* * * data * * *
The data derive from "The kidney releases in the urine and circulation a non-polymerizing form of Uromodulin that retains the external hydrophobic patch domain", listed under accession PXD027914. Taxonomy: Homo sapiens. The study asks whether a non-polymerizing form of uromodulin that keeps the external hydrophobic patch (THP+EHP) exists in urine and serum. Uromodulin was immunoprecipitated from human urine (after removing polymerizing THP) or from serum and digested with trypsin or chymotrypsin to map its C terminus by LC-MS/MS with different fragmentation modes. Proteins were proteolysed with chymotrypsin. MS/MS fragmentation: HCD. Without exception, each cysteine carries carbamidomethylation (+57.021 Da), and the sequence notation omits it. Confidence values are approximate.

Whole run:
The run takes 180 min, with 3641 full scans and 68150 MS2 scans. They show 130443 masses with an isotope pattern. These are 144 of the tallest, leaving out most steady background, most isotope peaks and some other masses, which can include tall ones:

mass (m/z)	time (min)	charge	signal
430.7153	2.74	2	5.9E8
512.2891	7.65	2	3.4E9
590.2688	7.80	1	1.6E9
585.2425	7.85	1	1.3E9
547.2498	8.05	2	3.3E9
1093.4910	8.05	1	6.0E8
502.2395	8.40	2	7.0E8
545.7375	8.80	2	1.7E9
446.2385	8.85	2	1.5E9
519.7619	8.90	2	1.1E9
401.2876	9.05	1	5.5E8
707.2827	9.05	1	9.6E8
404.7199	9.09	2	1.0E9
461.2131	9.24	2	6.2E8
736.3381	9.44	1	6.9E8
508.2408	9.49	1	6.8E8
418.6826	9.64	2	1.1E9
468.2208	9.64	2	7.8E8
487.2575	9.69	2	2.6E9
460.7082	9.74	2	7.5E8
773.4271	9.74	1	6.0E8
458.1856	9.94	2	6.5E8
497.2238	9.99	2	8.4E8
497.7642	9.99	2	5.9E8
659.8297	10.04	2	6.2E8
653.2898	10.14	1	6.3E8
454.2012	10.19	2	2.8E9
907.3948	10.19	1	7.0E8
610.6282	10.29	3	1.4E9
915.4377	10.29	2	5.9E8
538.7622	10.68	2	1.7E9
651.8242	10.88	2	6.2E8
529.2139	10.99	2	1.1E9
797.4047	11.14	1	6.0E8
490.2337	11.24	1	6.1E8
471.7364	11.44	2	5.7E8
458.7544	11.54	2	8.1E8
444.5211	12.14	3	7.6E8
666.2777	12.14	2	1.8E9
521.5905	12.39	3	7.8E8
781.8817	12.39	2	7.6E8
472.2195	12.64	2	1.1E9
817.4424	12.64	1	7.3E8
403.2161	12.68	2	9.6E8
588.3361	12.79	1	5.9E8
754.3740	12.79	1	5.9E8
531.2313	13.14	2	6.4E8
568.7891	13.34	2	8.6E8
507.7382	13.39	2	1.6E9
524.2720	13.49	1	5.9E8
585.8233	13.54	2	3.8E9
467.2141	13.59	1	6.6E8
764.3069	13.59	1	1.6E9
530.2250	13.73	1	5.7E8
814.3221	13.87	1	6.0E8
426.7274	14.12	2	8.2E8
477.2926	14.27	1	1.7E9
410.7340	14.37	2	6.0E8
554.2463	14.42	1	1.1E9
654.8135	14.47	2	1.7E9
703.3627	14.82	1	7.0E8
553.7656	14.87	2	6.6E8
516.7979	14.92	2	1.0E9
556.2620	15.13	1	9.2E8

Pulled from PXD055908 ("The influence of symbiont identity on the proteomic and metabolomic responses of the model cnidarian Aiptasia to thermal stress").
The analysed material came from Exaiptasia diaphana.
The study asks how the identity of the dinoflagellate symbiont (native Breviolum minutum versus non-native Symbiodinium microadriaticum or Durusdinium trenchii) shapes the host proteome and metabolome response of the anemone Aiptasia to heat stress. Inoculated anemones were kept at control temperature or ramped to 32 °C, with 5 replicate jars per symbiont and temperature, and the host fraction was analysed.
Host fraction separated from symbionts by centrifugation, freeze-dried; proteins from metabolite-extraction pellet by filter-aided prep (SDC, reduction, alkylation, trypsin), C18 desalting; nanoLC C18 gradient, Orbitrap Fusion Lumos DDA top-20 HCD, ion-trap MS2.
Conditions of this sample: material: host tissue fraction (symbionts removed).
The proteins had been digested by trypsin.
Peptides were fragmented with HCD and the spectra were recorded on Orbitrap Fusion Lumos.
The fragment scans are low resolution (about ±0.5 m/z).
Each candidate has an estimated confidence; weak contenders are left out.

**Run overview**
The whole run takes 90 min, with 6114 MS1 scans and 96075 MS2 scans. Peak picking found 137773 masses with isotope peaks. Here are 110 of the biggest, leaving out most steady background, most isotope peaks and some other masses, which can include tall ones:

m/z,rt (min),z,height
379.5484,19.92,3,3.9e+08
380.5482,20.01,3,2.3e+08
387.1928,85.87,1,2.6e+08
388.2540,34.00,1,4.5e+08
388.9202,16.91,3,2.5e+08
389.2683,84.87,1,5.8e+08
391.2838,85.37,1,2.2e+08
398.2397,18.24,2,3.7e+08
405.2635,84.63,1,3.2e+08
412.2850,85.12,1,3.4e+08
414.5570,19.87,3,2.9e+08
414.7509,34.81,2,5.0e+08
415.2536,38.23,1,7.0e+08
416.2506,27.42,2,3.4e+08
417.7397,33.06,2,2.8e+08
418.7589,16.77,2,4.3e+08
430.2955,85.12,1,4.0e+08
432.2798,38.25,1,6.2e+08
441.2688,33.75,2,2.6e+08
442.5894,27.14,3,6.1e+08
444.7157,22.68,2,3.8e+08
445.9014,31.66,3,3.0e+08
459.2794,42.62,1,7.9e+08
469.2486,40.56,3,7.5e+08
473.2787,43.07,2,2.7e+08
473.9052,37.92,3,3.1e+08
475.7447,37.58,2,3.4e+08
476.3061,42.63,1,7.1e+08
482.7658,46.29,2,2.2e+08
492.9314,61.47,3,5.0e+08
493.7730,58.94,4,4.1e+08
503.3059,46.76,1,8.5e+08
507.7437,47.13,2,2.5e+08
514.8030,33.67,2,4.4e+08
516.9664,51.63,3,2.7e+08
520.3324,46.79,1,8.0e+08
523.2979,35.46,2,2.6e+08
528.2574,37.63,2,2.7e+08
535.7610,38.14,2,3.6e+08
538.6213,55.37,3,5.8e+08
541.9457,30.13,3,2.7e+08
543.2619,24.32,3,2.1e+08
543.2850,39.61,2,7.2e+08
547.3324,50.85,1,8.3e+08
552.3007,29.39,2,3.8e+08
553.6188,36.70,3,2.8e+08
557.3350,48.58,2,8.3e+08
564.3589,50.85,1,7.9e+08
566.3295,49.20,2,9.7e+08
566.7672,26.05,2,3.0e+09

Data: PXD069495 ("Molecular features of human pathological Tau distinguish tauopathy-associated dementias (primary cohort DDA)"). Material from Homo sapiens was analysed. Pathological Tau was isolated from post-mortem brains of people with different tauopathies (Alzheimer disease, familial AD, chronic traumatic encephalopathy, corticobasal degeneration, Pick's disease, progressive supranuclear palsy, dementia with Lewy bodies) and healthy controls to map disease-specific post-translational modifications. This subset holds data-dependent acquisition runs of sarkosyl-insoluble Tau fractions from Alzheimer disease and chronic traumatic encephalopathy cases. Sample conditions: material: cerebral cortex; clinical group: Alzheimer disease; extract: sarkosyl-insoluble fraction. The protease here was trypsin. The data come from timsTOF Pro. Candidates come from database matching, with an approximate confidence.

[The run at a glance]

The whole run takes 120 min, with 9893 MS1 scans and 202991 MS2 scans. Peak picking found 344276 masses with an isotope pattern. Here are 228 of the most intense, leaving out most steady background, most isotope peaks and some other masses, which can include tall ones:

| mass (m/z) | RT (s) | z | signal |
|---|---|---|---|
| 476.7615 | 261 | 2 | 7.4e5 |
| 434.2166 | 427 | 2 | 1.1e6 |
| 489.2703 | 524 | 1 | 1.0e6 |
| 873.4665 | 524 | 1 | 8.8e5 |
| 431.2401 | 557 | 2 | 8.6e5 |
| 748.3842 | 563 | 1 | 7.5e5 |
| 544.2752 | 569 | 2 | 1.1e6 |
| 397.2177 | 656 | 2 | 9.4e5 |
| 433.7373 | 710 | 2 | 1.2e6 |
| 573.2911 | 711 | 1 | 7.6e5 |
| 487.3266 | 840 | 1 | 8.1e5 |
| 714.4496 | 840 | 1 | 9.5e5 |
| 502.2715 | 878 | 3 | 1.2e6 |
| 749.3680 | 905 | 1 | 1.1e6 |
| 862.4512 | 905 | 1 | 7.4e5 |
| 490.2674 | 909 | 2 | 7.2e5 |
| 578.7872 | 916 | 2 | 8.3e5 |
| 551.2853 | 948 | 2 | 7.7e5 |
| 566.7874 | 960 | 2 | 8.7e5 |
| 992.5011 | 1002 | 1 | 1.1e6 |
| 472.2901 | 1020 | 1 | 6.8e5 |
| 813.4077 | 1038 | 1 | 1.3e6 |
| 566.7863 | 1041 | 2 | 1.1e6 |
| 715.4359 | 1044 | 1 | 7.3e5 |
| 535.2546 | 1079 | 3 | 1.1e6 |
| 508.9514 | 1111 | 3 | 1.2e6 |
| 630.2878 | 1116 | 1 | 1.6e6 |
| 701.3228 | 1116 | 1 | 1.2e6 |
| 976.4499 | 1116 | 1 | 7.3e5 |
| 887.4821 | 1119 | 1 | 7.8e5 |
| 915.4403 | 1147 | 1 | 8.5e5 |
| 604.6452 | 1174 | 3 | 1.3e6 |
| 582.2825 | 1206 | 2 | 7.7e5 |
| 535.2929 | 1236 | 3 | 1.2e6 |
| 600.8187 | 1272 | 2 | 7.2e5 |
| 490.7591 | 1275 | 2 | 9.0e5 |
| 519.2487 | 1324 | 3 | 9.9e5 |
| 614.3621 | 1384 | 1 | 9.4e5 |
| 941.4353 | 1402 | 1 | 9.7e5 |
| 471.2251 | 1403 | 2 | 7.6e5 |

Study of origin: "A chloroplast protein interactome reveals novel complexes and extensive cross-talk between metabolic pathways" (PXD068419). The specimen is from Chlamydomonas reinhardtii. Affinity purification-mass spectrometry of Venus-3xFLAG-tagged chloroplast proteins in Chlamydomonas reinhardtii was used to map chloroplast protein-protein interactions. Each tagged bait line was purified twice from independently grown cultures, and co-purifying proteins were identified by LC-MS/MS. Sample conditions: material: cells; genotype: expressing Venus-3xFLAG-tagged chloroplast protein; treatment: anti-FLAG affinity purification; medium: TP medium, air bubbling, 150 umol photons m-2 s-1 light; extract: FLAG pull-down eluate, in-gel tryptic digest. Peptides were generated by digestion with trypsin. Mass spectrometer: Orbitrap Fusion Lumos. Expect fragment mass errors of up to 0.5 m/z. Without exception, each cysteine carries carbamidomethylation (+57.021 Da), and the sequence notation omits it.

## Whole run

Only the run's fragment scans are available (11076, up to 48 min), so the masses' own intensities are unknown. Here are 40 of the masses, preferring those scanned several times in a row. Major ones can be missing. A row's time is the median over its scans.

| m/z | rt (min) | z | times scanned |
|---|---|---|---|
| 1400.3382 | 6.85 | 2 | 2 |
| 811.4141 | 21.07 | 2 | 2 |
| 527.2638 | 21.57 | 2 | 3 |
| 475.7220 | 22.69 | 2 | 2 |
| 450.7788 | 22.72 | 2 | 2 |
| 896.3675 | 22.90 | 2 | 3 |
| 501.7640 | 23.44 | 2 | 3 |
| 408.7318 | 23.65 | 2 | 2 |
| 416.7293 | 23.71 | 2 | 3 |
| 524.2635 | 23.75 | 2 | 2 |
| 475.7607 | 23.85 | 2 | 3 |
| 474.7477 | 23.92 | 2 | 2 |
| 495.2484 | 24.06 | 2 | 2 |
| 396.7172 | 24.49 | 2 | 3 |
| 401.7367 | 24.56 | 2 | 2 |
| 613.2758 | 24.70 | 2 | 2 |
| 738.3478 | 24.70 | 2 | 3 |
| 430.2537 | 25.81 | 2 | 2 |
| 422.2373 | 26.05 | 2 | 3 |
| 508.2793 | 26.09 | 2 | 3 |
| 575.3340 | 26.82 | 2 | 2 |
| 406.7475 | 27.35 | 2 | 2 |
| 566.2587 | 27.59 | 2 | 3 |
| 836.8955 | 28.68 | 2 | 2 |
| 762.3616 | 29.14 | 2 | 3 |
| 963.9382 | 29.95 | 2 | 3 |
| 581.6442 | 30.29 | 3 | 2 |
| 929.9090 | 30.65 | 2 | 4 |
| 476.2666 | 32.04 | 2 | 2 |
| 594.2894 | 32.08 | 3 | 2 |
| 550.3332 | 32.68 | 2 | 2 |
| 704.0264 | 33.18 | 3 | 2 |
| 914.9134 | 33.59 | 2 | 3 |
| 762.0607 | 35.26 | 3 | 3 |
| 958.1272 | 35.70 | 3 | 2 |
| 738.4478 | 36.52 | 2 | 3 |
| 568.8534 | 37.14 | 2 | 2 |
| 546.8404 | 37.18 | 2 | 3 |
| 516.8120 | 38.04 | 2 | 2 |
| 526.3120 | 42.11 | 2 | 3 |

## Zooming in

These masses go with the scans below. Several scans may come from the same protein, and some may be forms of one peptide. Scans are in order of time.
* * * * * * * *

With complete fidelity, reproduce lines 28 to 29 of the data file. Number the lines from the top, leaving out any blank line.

497.7642	9.99	2	5.9E8
659.8297	10.04	2	6.2E8